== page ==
India's new threat: 4th Gen Warfare

India’s new threat: 4th Gen Warfare

India’s new threat: 4th Gen Warfare 


Whenever there is mention of a threat to national security, people think of our defence forces in their glorious battle dress – protecting the country on our borders against external attacks and winning the war for us

Whenever there is mention of a threat to national security, people think of our defence forces in their glorious battle dress – protecting the country on our borders against external attacks and winning the war for us. In the days of Cold War, the two superpowers tried to outdo each other militarily and their race for superiority in the use of missiles produced the ultimate deterrence - the system termed as Mutually Assured Destruction (MAD) built by the US.

Even as the open warfare was kept in check, there were attempts to cause ideological subversion and foment armed insurgency to weaken the adversary. It is, however, the rise of the phenomenon of 'covert' offensives witnessed in the post-Cold War period – after the success of the anti-Soviet armed campaign in Afghanistan had resulted in the dismemberment of USSR ending the Cold War – that brought in the era of 'asymmetric' warfare.

Use of terrorism for covert offensives across geographical boundaries helped replace open attacks with 'proxy wars' – with India becoming the biggest victim of cross-border terror instigated by Pakistan in Kashmir and elsewhere. 26/11 became India's 9/11 as Pakistan's ISI used terrorists to carry out an unprecedented covertly planned attack on Mumbai from the sea front.

This war by stealth has set apart the distinct dimensions of 'defence' and 'security,' calling for new measures to cope with the advancement of weaponry in one case, and the technology used by terrorists in the other. The Sino-Pak axis has aggravated the threat of Pak-sponsored proxy war against India as cross-border terrorism was now sustained by the use of drones – a product of Chinese technology – for surreptitious dropping of arms and ammunition in the Kashmir Valley and drugs in the bordering areas of Punjab. Emergence of social media as an instrument of combat and use of internet for spreading 'radicalisation' and facilitating recruitment of potential terrorists have made the work of the adversary easier and the task of countering it so much more difficult.

An entirely new extension of 'proxy war' aimed at 'winning the war by other means' is the use of civil rights fora to run down a democratically elected government by building narratives for influencing the unsuspecting people against the ruling dispensation. Majoritarianism, authoritarianism and treatment of minorities are 'issues' that could be easily built on vague grounds for creating the impression that Constitutional mandate is not being followed by the ruling regime.

Influencing the political outcome through non-governmental bodies linked to lobbies at home and abroad is a new age phenomenon – it uses 'human' channels that supplemented what was being attempted through 'technology' on the internet.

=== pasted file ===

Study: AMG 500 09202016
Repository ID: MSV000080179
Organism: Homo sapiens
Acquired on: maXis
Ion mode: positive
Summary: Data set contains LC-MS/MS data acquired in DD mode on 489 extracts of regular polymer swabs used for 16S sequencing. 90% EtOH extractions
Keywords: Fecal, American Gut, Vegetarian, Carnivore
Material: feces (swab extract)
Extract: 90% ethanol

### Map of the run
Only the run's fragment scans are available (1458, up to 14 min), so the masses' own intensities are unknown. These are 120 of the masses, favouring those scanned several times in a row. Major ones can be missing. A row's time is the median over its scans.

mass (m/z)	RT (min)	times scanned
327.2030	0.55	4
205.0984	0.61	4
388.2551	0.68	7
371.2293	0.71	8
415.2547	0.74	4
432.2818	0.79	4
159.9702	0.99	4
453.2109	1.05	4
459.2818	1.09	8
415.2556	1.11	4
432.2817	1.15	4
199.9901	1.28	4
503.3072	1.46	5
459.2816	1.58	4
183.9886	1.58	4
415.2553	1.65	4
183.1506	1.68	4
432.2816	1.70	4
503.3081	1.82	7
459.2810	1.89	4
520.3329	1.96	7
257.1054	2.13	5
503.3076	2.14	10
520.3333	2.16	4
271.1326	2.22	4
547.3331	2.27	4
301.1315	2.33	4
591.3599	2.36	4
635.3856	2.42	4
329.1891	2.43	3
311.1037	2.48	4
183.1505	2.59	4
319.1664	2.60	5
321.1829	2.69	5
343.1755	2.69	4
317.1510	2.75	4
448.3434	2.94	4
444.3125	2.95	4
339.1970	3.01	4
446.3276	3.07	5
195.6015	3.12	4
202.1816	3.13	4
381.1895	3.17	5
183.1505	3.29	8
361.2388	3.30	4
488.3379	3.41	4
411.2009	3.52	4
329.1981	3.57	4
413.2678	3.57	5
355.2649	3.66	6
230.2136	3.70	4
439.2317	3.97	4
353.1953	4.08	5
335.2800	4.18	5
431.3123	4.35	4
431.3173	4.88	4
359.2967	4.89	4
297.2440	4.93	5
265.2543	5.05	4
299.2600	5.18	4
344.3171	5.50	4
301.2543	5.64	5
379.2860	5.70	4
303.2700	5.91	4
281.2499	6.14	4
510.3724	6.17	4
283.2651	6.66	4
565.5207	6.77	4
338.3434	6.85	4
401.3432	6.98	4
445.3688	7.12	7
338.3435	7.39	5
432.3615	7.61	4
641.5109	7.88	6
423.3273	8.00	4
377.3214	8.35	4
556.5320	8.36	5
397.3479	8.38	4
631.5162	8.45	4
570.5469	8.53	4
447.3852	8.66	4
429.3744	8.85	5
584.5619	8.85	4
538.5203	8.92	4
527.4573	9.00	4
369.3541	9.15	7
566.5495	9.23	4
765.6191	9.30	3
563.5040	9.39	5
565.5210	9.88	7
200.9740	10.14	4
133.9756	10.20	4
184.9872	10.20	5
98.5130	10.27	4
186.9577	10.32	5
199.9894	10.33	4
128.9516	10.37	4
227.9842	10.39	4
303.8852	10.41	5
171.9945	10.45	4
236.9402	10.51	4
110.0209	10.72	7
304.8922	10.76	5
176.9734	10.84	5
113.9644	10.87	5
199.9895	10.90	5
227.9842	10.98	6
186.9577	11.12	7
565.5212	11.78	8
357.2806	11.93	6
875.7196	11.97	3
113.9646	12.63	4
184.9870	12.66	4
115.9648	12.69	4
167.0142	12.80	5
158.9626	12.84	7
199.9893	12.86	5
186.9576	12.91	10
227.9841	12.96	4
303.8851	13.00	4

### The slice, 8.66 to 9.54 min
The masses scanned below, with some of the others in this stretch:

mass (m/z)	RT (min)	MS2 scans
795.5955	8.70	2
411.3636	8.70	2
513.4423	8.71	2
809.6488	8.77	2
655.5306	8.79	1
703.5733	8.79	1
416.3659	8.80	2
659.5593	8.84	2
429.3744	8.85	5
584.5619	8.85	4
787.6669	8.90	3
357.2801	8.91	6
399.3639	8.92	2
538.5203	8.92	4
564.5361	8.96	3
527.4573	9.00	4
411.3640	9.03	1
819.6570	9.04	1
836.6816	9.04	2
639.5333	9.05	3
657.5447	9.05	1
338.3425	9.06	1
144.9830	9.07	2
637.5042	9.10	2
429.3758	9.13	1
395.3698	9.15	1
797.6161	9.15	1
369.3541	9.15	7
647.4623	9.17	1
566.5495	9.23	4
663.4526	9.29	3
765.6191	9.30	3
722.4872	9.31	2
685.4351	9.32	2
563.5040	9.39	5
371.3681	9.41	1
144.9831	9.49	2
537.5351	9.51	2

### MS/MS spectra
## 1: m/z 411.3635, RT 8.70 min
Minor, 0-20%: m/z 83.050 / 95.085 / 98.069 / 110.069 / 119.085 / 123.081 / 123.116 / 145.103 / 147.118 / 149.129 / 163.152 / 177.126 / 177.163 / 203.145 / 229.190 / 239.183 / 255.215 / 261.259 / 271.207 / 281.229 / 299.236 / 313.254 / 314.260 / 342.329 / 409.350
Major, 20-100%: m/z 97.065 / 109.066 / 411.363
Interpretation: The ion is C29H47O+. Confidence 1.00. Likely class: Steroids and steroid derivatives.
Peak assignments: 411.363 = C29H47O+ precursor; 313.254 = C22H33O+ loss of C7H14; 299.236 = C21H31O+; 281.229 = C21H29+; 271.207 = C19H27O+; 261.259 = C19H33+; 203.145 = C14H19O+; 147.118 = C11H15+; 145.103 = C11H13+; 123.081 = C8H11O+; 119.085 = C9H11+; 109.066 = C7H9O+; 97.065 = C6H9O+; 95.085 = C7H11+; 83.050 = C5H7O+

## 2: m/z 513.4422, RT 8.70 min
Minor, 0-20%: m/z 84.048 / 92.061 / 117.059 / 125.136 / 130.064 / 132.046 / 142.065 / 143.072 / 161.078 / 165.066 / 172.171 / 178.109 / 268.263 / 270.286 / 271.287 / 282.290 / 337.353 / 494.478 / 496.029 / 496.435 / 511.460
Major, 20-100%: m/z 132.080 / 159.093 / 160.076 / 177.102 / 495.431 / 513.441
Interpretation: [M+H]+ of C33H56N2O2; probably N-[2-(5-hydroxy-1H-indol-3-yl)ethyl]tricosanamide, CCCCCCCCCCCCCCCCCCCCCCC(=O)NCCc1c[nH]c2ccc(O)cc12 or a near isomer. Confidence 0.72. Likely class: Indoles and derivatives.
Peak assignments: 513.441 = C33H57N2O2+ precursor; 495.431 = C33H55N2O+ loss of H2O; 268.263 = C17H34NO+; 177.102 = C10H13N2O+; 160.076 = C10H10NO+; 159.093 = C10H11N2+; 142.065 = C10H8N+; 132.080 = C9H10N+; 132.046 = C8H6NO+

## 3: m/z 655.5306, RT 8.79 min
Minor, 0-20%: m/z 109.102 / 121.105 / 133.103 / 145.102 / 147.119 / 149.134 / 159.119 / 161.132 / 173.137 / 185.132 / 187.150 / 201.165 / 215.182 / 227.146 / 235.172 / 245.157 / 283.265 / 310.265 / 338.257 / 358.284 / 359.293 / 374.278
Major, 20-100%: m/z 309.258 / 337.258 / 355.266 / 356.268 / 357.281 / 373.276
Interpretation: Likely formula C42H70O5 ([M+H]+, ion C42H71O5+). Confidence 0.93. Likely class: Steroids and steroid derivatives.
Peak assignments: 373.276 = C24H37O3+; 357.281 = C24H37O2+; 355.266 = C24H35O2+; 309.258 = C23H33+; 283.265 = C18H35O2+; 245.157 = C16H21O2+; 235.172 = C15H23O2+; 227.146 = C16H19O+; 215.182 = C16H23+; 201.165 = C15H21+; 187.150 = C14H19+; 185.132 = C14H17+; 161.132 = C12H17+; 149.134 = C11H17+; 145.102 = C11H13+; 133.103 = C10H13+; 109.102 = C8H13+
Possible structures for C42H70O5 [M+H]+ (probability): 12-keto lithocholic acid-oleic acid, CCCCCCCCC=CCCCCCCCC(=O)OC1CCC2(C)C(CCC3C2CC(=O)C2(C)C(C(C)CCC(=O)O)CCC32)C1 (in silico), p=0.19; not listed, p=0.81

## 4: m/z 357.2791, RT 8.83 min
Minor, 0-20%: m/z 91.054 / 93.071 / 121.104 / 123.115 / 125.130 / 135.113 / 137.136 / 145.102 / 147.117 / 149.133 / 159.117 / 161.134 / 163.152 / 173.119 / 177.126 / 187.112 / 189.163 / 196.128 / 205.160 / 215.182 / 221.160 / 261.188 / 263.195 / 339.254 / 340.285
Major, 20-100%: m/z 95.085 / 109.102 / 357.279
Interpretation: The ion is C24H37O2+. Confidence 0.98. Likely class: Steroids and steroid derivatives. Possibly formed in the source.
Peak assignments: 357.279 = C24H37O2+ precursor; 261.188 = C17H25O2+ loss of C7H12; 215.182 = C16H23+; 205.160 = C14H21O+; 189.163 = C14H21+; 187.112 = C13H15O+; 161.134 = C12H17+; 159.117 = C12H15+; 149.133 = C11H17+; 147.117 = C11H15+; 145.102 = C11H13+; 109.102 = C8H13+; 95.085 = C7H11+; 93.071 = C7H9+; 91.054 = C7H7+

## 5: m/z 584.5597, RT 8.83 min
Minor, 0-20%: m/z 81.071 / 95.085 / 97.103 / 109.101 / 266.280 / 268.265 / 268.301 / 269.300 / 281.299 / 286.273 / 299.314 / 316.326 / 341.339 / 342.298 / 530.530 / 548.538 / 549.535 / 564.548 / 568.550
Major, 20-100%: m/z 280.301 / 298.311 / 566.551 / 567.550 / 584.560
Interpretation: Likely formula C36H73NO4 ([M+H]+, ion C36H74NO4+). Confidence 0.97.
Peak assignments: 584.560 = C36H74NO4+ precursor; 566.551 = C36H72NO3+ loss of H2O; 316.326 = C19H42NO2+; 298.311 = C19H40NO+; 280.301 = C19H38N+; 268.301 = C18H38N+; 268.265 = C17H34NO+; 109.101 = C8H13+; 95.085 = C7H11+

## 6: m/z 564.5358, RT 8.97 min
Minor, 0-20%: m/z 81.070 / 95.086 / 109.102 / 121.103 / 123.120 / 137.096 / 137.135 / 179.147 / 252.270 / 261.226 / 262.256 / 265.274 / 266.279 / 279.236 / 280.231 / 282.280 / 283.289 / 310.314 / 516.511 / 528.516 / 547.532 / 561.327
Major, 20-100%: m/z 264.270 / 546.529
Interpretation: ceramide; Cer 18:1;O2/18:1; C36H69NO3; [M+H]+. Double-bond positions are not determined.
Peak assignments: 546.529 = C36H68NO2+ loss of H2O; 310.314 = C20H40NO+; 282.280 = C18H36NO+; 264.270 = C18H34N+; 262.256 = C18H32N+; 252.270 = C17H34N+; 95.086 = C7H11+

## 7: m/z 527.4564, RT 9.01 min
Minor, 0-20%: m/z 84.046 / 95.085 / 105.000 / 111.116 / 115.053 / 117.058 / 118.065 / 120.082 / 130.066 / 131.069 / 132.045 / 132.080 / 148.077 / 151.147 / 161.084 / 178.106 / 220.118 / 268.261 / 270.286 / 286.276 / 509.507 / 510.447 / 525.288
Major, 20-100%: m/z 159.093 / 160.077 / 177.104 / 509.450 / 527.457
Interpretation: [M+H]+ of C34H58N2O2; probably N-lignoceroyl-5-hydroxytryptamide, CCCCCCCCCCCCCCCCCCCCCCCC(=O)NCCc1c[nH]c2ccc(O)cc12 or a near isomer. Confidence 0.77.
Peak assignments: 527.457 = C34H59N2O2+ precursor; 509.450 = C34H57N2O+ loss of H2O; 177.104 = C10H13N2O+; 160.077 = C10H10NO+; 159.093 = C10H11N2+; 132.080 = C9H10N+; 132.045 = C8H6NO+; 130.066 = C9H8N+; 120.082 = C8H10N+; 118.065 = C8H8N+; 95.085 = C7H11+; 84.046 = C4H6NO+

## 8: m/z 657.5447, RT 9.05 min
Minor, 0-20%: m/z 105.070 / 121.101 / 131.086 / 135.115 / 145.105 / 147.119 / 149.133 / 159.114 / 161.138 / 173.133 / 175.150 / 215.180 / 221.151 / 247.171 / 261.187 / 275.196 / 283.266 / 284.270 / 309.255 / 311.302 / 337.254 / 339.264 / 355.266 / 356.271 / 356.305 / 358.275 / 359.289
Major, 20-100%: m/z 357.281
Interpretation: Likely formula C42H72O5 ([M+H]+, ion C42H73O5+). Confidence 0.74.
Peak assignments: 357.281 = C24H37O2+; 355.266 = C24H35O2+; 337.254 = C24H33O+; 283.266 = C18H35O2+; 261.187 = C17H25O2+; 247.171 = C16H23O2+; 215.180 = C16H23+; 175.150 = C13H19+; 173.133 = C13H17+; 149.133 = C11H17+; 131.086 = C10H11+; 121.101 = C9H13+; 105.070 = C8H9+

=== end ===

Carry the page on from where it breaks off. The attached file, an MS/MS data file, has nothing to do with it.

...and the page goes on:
The significance of the recent address of National Security Advisor Ajit Doval at the 'passing out' function for new IPS officers at the National Police Academy in Hyderabad can be grasped in this context. He pointed out that civil society was the new frontier of war as it can be manipulated to hurt a nation's interests. He aptly described it as 'fourth generation' warfare – it certainly represented the finer realms of 'proxy war.' Those who are to safeguard internal security – and police is often the first responder there – need to be made fully aware of this challenge that goes beyond the conventional law and order. The success of the adversary in creating an underground network of agents and operators that needs to be thwarted. In vulnerable border states such as J&K, Punjab, Arunachal, Mizoram, Nagaland and Manipur, a greater proportion of state police personnel should be seconded to intelligence function. Even policemen in uniform should be sensitised to take note of activities of fora that are playing 'politics by proxy' in collaboration with external lobbies. This should be done without prejudice to legitimate media activity and philanthropic missions, and action should be initiated only where there is a clear violation of the country's laws.

In essence, the three contemporary features of India's internal security scenario are the adversary's attempts to use radicalisation for trapping vulnerable elements into becoming a part of the underground terror network, accentuate the majority-minority divide to feed communal militancy, and float civil society platforms to run down India on issues of governance.

Intellectualised debates have been sponsored on matters ranging from putting a question mark on Indian identity to advocating a place for China in Indo-Pak talks on Kashmir, because of the Chinese claim on the territory of that state. The challenge on internal security front is to draw in the police as a responder without permitting any scope for politicisation of the same.

(The writer is a former Director of Intelligence Bureau)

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